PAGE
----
Closing the Global Retirement Savings Gap: A Tale of Two Numbers


By Han Yik

Han Yik

Retirement systems play a critical role in society and affect virtually every major stakeholder group, but the challenges facing them are large and continue to grow. At the World Economic Forum, we have been working on a project on Retirement Investment Systems Reform as part of our initiative on Shaping the Future of Long-Term Investing, Infrastructure, and Development. In May 2017, we released a white paper entitled “We’ll Live to 100 – How Can We Afford It?“ The numbers are staggering – the current retirement savings gap on a global basis was valued at US$70 trillion and projected to increase to approximately US$400 trillion by 2050. The US alone represents 40% of the current gap, at $28 trillion.

How do we close the gap? It is important to recognize that when we talk about the “gap,” we are talking about the difference between two numbers: the liabilities and the underlying assets. This is crucial because to close the gap, we cannot simply tackle either number in isolation; we must make sure that the growth rate of the assets exceeds that of the liabilities. Increasing asset returns from 5% to 8% is not helpful if the underlying liabilities are growing at 12% (using purely illustrative/hypothetical numbers), because this means the gap will continue to grow.

How do we define these assets and the liabilities? From a mathematical standpoint, the liability is easy to define –  we have a start date (retirement age), an end date (mortality), and a dollar amount (pension). The assets come from a combination of three major stakeholders: the government (Social Security), employers (benefits), and the individuals themselves (savings). The assets can grow in one of two ways: as additional contributions or investment returns on existing assets.

Using this framework, we can start looking for solutions. The longevity issue we addressed in our white paper relates to the end date in the liabilities. People are living longer (so the end date is extended). Absent any other changes, the liabilities increase, and the gap continues to grow. The two adjustments that can be made from the liability side are easy to define, but politically and/or logistically difficult to accomplish: deferring the start date (increasing retirement age) and reducing the pension amount.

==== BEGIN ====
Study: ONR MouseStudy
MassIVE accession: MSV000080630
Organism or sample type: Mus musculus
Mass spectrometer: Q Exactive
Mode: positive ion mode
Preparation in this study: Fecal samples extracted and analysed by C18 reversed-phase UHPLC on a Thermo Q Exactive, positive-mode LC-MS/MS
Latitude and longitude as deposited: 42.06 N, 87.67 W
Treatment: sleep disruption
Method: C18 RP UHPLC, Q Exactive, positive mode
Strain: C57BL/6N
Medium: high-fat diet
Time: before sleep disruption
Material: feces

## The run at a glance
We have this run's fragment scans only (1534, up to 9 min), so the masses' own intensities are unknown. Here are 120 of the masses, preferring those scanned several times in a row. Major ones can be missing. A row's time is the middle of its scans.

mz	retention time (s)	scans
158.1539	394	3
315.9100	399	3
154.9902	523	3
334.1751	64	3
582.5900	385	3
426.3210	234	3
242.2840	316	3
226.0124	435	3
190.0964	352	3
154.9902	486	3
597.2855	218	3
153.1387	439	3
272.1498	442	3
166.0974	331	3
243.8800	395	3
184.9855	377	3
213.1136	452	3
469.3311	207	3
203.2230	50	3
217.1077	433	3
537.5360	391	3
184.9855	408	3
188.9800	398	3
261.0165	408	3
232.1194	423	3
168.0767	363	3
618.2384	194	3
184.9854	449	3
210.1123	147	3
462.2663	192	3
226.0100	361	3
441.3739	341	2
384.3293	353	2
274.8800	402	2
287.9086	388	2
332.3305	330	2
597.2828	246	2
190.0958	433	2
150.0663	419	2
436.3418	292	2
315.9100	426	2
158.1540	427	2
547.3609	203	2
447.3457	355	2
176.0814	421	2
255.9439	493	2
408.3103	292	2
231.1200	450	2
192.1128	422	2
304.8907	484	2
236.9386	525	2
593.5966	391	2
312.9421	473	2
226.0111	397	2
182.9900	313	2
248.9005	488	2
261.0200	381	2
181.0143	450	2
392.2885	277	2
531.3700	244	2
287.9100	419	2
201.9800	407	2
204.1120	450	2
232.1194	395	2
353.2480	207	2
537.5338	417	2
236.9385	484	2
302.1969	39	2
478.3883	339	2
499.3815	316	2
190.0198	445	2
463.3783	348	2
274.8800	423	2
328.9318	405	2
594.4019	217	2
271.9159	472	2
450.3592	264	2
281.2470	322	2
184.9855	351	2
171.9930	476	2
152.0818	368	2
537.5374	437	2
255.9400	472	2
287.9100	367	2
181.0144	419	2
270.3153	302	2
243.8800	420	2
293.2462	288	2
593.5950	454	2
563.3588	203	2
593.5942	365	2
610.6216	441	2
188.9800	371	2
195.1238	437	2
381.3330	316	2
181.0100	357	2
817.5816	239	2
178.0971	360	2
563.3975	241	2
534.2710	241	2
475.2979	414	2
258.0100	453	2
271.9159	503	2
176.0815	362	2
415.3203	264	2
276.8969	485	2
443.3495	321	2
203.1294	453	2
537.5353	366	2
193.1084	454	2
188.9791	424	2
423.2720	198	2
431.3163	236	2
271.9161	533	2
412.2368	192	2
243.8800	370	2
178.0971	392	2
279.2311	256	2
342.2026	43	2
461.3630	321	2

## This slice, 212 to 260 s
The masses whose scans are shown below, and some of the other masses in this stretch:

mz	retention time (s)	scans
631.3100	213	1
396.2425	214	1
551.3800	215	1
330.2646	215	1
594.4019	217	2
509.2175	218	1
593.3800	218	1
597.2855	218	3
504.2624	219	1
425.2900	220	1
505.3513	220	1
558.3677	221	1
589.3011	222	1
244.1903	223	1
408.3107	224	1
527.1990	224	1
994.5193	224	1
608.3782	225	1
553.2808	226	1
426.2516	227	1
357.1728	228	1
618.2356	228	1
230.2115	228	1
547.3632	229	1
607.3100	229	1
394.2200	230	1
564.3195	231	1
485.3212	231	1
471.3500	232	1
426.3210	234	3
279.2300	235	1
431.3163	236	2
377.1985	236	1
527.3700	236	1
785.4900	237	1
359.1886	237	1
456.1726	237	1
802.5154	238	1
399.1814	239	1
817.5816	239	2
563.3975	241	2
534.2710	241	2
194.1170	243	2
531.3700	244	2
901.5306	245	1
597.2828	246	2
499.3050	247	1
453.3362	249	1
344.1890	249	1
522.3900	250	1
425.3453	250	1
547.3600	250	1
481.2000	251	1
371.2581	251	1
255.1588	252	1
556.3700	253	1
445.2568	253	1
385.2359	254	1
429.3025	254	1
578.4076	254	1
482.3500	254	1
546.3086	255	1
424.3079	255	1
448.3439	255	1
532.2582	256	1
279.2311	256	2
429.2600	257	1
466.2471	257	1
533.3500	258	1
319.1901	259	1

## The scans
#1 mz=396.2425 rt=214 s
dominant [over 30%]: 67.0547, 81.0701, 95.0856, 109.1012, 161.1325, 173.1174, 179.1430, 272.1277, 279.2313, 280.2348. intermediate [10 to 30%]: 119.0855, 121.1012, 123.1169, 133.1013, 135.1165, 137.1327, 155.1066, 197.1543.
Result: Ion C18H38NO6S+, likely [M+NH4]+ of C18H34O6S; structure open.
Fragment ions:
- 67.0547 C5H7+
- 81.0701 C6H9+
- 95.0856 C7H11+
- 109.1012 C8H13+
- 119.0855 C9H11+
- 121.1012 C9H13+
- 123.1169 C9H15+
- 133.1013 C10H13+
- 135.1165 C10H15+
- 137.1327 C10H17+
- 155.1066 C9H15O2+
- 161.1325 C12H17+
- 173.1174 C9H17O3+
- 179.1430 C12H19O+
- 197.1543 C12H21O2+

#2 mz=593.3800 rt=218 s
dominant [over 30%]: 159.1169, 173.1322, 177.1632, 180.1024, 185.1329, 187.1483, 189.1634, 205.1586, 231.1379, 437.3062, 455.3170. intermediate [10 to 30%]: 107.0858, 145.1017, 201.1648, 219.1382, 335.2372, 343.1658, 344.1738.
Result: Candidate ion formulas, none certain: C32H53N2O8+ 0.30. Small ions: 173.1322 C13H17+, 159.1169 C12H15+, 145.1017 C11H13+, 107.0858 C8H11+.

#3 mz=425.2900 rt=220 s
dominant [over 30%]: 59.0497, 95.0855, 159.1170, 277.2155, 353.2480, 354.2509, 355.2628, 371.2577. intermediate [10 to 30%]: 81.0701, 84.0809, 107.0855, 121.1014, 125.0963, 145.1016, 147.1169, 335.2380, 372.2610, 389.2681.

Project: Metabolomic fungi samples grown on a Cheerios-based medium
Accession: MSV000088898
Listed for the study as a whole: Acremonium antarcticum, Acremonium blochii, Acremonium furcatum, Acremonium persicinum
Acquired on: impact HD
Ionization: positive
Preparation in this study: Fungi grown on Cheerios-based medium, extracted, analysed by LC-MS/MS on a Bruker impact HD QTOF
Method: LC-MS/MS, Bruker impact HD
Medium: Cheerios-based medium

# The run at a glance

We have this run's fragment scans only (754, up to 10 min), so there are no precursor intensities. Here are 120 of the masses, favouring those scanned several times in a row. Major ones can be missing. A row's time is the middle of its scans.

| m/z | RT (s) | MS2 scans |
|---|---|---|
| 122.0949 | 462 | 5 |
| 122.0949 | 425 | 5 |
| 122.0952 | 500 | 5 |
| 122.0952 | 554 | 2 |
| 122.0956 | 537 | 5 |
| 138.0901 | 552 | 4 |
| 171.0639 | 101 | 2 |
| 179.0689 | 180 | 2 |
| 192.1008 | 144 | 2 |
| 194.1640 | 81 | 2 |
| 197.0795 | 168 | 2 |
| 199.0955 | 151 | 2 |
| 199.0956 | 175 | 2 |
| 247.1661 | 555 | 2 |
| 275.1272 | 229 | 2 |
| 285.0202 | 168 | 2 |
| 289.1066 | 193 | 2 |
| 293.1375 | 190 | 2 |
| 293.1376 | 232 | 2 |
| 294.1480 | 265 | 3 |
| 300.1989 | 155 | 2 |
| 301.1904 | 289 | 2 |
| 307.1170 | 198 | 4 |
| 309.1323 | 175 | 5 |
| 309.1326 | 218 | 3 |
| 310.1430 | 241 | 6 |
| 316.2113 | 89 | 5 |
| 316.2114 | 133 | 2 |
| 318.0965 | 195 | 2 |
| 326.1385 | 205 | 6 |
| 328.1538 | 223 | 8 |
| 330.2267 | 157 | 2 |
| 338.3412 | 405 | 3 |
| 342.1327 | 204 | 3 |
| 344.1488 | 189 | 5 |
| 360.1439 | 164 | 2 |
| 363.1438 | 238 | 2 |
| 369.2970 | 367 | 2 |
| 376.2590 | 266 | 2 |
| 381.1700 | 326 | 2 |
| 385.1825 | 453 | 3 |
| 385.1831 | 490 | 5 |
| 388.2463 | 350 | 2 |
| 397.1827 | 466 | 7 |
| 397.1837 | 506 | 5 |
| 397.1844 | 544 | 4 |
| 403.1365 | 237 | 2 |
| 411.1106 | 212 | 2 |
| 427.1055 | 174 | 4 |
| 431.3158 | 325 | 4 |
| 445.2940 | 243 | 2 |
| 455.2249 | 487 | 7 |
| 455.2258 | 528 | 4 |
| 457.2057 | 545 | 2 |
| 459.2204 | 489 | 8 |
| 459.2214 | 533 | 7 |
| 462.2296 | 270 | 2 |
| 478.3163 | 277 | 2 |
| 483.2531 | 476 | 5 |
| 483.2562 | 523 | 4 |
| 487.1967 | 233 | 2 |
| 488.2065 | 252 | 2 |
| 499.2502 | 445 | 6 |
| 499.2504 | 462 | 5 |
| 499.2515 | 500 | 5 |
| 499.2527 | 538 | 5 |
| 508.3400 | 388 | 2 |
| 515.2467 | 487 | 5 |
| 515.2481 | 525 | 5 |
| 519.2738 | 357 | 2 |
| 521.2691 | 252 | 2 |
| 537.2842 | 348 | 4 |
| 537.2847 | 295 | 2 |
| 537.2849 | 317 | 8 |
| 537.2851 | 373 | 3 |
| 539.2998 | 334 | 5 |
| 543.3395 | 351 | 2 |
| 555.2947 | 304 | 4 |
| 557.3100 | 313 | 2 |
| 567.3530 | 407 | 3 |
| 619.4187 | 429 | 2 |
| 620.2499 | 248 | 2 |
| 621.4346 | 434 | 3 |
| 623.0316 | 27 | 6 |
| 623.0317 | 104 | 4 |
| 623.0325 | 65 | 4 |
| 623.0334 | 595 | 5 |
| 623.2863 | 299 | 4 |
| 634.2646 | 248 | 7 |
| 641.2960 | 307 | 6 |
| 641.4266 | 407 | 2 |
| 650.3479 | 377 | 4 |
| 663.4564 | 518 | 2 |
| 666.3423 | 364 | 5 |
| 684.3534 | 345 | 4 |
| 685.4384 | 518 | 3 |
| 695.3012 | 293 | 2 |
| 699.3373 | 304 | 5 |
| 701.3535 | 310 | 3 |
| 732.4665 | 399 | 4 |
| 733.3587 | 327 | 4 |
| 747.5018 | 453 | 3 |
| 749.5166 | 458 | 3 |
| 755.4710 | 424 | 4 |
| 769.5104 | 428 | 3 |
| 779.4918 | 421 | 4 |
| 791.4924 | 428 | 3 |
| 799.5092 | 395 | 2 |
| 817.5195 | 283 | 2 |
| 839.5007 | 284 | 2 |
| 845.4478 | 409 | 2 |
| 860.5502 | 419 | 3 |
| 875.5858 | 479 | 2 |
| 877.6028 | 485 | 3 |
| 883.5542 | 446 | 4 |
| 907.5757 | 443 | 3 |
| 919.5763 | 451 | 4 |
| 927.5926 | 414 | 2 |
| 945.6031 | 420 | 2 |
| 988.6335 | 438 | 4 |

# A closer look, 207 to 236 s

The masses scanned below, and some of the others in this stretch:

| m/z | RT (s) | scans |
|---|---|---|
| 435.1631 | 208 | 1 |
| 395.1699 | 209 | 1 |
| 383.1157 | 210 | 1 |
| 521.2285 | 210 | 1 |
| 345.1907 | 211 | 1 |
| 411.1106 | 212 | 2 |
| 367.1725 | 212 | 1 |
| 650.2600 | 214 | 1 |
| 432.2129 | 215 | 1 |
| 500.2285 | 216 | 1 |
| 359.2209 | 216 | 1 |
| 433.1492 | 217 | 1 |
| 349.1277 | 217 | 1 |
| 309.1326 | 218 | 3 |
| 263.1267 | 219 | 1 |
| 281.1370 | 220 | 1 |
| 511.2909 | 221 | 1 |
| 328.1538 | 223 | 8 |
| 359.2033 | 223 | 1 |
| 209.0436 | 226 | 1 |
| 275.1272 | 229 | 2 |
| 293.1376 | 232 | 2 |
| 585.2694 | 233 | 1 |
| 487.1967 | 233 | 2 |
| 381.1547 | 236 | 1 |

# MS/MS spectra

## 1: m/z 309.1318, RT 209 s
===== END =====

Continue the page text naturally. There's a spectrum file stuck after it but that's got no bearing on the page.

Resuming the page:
On the asset side, a large contributor is the fact that many workers in developed and developing countries simply do not have access to pension plans or savings products, and even among those who do, many are not saving. According to the US Government Accountability Office (GAO), 60 percent of all households and 44 percent of working households in the US today lack any retirement account savings (defined contribution; DC). In addition, one-half of families close to retirement age (i.e., age 55 and older) have no DC savings and one-third have neither a DC nor a defined benefit plan, making Social Security an important, if not essential, part of retirement income. That is why one of the major focuses in our project this year has been how to expand access — the impact on closing the gap will be more significant than improving returns for people who already have access to pension plans or are currently saving.